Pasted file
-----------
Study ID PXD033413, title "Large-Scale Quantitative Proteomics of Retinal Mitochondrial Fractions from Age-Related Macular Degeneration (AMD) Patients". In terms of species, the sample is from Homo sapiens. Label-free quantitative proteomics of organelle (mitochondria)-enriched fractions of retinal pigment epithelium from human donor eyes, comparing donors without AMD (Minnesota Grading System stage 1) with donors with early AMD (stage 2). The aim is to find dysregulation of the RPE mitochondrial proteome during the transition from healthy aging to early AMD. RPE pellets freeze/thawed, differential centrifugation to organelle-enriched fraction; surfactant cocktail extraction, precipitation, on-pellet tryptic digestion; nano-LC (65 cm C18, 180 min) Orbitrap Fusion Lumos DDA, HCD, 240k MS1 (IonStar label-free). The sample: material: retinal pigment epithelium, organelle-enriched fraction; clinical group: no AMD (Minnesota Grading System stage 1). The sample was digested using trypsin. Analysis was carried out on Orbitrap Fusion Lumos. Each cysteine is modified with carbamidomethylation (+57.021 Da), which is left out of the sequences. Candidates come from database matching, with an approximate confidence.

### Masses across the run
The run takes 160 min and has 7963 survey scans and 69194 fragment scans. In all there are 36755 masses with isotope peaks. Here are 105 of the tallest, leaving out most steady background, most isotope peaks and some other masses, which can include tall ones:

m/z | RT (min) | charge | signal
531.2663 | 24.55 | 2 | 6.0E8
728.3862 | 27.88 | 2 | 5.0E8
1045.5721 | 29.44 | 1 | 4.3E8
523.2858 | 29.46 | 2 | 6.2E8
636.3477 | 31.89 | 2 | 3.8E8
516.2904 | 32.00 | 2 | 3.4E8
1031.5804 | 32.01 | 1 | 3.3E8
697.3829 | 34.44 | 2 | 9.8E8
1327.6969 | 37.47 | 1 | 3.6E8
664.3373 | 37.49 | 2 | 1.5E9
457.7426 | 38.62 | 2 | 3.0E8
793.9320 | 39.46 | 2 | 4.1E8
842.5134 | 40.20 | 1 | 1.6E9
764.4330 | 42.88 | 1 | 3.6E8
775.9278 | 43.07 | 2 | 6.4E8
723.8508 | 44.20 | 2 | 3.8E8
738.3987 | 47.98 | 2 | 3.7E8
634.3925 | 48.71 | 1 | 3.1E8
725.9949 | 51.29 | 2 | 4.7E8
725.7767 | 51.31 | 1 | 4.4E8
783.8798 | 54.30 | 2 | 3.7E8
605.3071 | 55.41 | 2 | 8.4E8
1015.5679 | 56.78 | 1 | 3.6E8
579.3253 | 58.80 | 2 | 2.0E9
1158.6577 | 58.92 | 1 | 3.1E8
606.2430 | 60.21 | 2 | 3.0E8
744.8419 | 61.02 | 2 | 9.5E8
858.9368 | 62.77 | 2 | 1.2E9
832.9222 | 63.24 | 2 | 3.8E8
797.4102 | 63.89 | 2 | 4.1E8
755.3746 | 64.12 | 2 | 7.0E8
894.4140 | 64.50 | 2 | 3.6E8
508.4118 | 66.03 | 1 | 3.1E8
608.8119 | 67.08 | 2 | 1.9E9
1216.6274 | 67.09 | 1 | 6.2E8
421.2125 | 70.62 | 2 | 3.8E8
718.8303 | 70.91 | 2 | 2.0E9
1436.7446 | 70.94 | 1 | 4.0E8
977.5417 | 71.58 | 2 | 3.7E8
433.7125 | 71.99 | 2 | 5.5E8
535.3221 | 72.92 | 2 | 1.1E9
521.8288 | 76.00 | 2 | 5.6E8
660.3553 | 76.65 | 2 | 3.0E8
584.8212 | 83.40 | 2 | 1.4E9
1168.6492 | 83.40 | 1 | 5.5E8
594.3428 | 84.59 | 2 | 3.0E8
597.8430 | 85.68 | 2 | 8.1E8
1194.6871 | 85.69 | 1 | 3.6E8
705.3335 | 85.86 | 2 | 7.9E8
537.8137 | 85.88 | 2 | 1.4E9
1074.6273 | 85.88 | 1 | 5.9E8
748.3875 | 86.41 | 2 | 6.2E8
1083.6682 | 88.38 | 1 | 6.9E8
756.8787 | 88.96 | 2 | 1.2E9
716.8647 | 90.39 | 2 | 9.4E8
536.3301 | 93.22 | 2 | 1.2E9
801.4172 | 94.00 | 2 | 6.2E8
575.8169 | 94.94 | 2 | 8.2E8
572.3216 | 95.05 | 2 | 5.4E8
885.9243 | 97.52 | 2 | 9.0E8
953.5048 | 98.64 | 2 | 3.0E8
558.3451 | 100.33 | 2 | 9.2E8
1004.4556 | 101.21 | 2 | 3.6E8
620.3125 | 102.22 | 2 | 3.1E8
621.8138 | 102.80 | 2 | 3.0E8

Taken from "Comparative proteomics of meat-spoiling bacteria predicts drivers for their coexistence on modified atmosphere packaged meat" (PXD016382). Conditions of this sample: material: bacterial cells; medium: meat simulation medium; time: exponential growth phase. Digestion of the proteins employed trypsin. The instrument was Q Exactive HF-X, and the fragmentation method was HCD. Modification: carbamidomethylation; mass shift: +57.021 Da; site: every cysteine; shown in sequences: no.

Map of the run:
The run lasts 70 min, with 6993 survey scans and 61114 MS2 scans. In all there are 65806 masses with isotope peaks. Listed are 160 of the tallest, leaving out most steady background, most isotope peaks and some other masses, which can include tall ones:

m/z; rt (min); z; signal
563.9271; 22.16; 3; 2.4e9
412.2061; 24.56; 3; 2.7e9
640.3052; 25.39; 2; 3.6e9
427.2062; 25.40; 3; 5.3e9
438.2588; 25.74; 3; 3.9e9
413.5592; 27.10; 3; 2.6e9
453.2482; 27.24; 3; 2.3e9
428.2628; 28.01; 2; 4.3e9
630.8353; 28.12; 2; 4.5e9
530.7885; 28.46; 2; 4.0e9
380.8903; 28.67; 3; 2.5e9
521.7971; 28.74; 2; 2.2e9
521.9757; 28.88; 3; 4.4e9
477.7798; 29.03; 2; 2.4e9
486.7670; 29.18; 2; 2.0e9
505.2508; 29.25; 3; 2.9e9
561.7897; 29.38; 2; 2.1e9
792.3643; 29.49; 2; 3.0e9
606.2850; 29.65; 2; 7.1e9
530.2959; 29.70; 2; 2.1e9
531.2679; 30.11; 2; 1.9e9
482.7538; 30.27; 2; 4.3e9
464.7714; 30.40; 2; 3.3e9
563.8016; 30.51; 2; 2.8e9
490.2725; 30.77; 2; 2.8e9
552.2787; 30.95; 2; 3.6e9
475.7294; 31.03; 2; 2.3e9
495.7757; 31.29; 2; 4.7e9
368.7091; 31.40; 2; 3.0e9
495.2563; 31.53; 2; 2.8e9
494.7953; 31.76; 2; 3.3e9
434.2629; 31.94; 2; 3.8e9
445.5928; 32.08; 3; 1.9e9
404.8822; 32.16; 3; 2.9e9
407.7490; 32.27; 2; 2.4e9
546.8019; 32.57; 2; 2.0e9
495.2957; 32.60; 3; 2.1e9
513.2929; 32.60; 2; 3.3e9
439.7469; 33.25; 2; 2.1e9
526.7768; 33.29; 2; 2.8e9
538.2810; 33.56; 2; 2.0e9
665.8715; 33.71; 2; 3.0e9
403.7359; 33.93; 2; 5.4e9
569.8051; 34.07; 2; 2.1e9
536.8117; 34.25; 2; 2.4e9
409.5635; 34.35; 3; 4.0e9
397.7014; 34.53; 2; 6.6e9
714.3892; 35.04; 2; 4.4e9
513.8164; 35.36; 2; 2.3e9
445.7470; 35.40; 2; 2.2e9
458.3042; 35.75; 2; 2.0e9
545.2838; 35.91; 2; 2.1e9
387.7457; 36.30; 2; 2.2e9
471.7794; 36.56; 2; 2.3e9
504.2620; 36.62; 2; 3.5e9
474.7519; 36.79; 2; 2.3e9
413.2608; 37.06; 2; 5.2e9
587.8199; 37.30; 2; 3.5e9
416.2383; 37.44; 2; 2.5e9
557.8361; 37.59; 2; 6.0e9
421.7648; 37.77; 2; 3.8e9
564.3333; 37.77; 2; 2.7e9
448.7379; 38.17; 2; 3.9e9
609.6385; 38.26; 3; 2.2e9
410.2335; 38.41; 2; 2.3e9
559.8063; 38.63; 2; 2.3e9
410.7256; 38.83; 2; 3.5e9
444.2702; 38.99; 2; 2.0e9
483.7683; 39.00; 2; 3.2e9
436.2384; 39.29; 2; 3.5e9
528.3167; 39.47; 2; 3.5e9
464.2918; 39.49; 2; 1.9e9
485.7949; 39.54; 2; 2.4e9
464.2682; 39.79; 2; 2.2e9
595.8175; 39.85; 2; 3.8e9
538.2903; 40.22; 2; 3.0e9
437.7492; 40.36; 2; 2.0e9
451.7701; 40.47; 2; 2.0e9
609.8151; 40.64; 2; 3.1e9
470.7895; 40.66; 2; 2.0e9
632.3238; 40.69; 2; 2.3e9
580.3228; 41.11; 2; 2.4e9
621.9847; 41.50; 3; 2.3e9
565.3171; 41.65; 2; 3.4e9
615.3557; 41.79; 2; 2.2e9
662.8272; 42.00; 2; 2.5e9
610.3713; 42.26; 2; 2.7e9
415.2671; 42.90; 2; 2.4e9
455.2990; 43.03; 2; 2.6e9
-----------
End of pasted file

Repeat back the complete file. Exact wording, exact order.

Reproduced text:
Study ID PXD033413, title "Large-Scale Quantitative Proteomics of Retinal Mitochondrial Fractions from Age-Related Macular Degeneration (AMD) Patients". In terms of species, the sample is from Homo sapiens. Label-free quantitative proteomics of organelle (mitochondria)-enriched fractions of retinal pigment epithelium from human donor eyes, comparing donors without AMD (Minnesota Grading System stage 1) with donors with early AMD (stage 2). The aim is to find dysregulation of the RPE mitochondrial proteome during the transition from healthy aging to early AMD. RPE pellets freeze/thawed, differential centrifugation to organelle-enriched fraction; surfactant cocktail extraction, precipitation, on-pellet tryptic digestion; nano-LC (65 cm C18, 180 min) Orbitrap Fusion Lumos DDA, HCD, 240k MS1 (IonStar label-free). The sample: material: retinal pigment epithelium, organelle-enriched fraction; clinical group: no AMD (Minnesota Grading System stage 1). The sample was digested using trypsin. Analysis was carried out on Orbitrap Fusion Lumos. Each cysteine is modified with carbamidomethylation (+57.021 Da), which is left out of the sequences. Candidates come from database matching, with an approximate confidence.

### Masses across the run
The run takes 160 min and has 7963 survey scans and 69194 fragment scans. In all there are 36755 masses with isotope peaks. Here are 105 of the tallest, leaving out most steady background, most isotope peaks and some other masses, which can include tall ones:

m/z | RT (min) | charge | signal
531.2663 | 24.55 | 2 | 6.0E8
728.3862 | 27.88 | 2 | 5.0E8
1045.5721 | 29.44 | 1 | 4.3E8
523.2858 | 29.46 | 2 | 6.2E8
636.3477 | 31.89 | 2 | 3.8E8
516.2904 | 32.00 | 2 | 3.4E8
1031.5804 | 32.01 | 1 | 3.3E8
697.3829 | 34.44 | 2 | 9.8E8
1327.6969 | 37.47 | 1 | 3.6E8
664.3373 | 37.49 | 2 | 1.5E9
457.7426 | 38.62 | 2 | 3.0E8
793.9320 | 39.46 | 2 | 4.1E8
842.5134 | 40.20 | 1 | 1.6E9
764.4330 | 42.88 | 1 | 3.6E8
775.9278 | 43.07 | 2 | 6.4E8
723.8508 | 44.20 | 2 | 3.8E8
738.3987 | 47.98 | 2 | 3.7E8
634.3925 | 48.71 | 1 | 3.1E8
725.9949 | 51.29 | 2 | 4.7E8
725.7767 | 51.31 | 1 | 4.4E8
783.8798 | 54.30 | 2 | 3.7E8
605.3071 | 55.41 | 2 | 8.4E8
1015.5679 | 56.78 | 1 | 3.6E8
579.3253 | 58.80 | 2 | 2.0E9
1158.6577 | 58.92 | 1 | 3.1E8
606.2430 | 60.21 | 2 | 3.0E8
744.8419 | 61.02 | 2 | 9.5E8
858.9368 | 62.77 | 2 | 1.2E9
832.9222 | 63.24 | 2 | 3.8E8
797.4102 | 63.89 | 2 | 4.1E8
755.3746 | 64.12 | 2 | 7.0E8
894.4140 | 64.50 | 2 | 3.6E8
508.4118 | 66.03 | 1 | 3.1E8
608.8119 | 67.08 | 2 | 1.9E9
1216.6274 | 67.09 | 1 | 6.2E8
421.2125 | 70.62 | 2 | 3.8E8
718.8303 | 70.91 | 2 | 2.0E9
1436.7446 | 70.94 | 1 | 4.0E8
977.5417 | 71.58 | 2 | 3.7E8
433.7125 | 71.99 | 2 | 5.5E8
535.3221 | 72.92 | 2 | 1.1E9
521.8288 | 76.00 | 2 | 5.6E8
660.3553 | 76.65 | 2 | 3.0E8
584.8212 | 83.40 | 2 | 1.4E9
1168.6492 | 83.40 | 1 | 5.5E8
594.3428 | 84.59 | 2 | 3.0E8
597.8430 | 85.68 | 2 | 8.1E8
1194.6871 | 85.69 | 1 | 3.6E8
705.3335 | 85.86 | 2 | 7.9E8
537.8137 | 85.88 | 2 | 1.4E9
1074.6273 | 85.88 | 1 | 5.9E8
748.3875 | 86.41 | 2 | 6.2E8
1083.6682 | 88.38 | 1 | 6.9E8
756.8787 | 88.96 | 2 | 1.2E9
716.8647 | 90.39 | 2 | 9.4E8
536.3301 | 93.22 | 2 | 1.2E9
801.4172 | 94.00 | 2 | 6.2E8
575.8169 | 94.94 | 2 | 8.2E8
572.3216 | 95.05 | 2 | 5.4E8
885.9243 | 97.52 | 2 | 9.0E8
953.5048 | 98.64 | 2 | 3.0E8
558.3451 | 100.33 | 2 | 9.2E8
1004.4556 | 101.21 | 2 | 3.6E8
620.3125 | 102.22 | 2 | 3.1E8
621.8138 | 102.80 | 2 | 3.0E8

Taken from "Comparative proteomics of meat-spoiling bacteria predicts drivers for their coexistence on modified atmosphere packaged meat" (PXD016382). Conditions of this sample: material: bacterial cells; medium: meat simulation medium; time: exponential growth phase. Digestion of the proteins employed trypsin. The instrument was Q Exactive HF-X, and the fragmentation method was HCD. Modification: carbamidomethylation; mass shift: +57.021 Da; site: every cysteine; shown in sequences: no.

Map of the run:
The run lasts 70 min, with 6993 survey scans and 61114 MS2 scans. In all there are 65806 masses with isotope peaks. Listed are 160 of the tallest, leaving out most steady background, most isotope peaks and some other masses, which can include tall ones:

m/z; rt (min); z; signal
563.9271; 22.16; 3; 2.4e9
412.2061; 24.56; 3; 2.7e9
640.3052; 25.39; 2; 3.6e9
427.2062; 25.40; 3; 5.3e9
438.2588; 25.74; 3; 3.9e9
413.5592; 27.10; 3; 2.6e9
453.2482; 27.24; 3; 2.3e9
428.2628; 28.01; 2; 4.3e9
630.8353; 28.12; 2; 4.5e9
530.7885; 28.46; 2; 4.0e9
380.8903; 28.67; 3; 2.5e9
521.7971; 28.74; 2; 2.2e9
521.9757; 28.88; 3; 4.4e9
477.7798; 29.03; 2; 2.4e9
486.7670; 29.18; 2; 2.0e9
505.2508; 29.25; 3; 2.9e9
561.7897; 29.38; 2; 2.1e9
792.3643; 29.49; 2; 3.0e9
606.2850; 29.65; 2; 7.1e9
530.2959; 29.70; 2; 2.1e9
531.2679; 30.11; 2; 1.9e9
482.7538; 30.27; 2; 4.3e9
464.7714; 30.40; 2; 3.3e9
563.8016; 30.51; 2; 2.8e9
490.2725; 30.77; 2; 2.8e9
552.2787; 30.95; 2; 3.6e9
475.7294; 31.03; 2; 2.3e9
495.7757; 31.29; 2; 4.7e9
368.7091; 31.40; 2; 3.0e9
495.2563; 31.53; 2; 2.8e9
494.7953; 31.76; 2; 3.3e9
434.2629; 31.94; 2; 3.8e9
445.5928; 32.08; 3; 1.9e9
404.8822; 32.16; 3; 2.9e9
407.7490; 32.27; 2; 2.4e9
546.8019; 32.57; 2; 2.0e9
495.2957; 32.60; 3; 2.1e9
513.2929; 32.60; 2; 3.3e9
439.7469; 33.25; 2; 2.1e9
526.7768; 33.29; 2; 2.8e9
538.2810; 33.56; 2; 2.0e9
665.8715; 33.71; 2; 3.0e9
403.7359; 33.93; 2; 5.4e9
569.8051; 34.07; 2; 2.1e9
536.8117; 34.25; 2; 2.4e9
409.5635; 34.35; 3; 4.0e9
397.7014; 34.53; 2; 6.6e9
714.3892; 35.04; 2; 4.4e9
513.8164; 35.36; 2; 2.3e9
445.7470; 35.40; 2; 2.2e9
458.3042; 35.75; 2; 2.0e9
545.2838; 35.91; 2; 2.1e9
387.7457; 36.30; 2; 2.2e9
471.7794; 36.56; 2; 2.3e9
504.2620; 36.62; 2; 3.5e9
474.7519; 36.79; 2; 2.3e9
413.2608; 37.06; 2; 5.2e9
587.8199; 37.30; 2; 3.5e9
416.2383; 37.44; 2; 2.5e9
557.8361; 37.59; 2; 6.0e9
421.7648; 37.77; 2; 3.8e9
564.3333; 37.77; 2; 2.7e9
448.7379; 38.17; 2; 3.9e9
609.6385; 38.26; 3; 2.2e9
410.2335; 38.41; 2; 2.3e9
559.8063; 38.63; 2; 2.3e9
410.7256; 38.83; 2; 3.5e9
444.2702; 38.99; 2; 2.0e9
483.7683; 39.00; 2; 3.2e9
436.2384; 39.29; 2; 3.5e9
528.3167; 39.47; 2; 3.5e9
464.2918; 39.49; 2; 1.9e9
485.7949; 39.54; 2; 2.4e9
464.2682; 39.79; 2; 2.2e9
595.8175; 39.85; 2; 3.8e9
538.2903; 40.22; 2; 3.0e9
437.7492; 40.36; 2; 2.0e9
451.7701; 40.47; 2; 2.0e9
609.8151; 40.64; 2; 3.1e9
470.7895; 40.66; 2; 2.0e9
632.3238; 40.69; 2; 2.3e9
580.3228; 41.11; 2; 2.4e9
621.9847; 41.50; 3; 2.3e9
565.3171; 41.65; 2; 3.4e9
615.3557; 41.79; 2; 2.2e9
662.8272; 42.00; 2; 2.5e9
610.3713; 42.26; 2; 2.7e9
415.2671; 42.90; 2; 2.4e9
455.2990; 43.03; 2; 2.6e9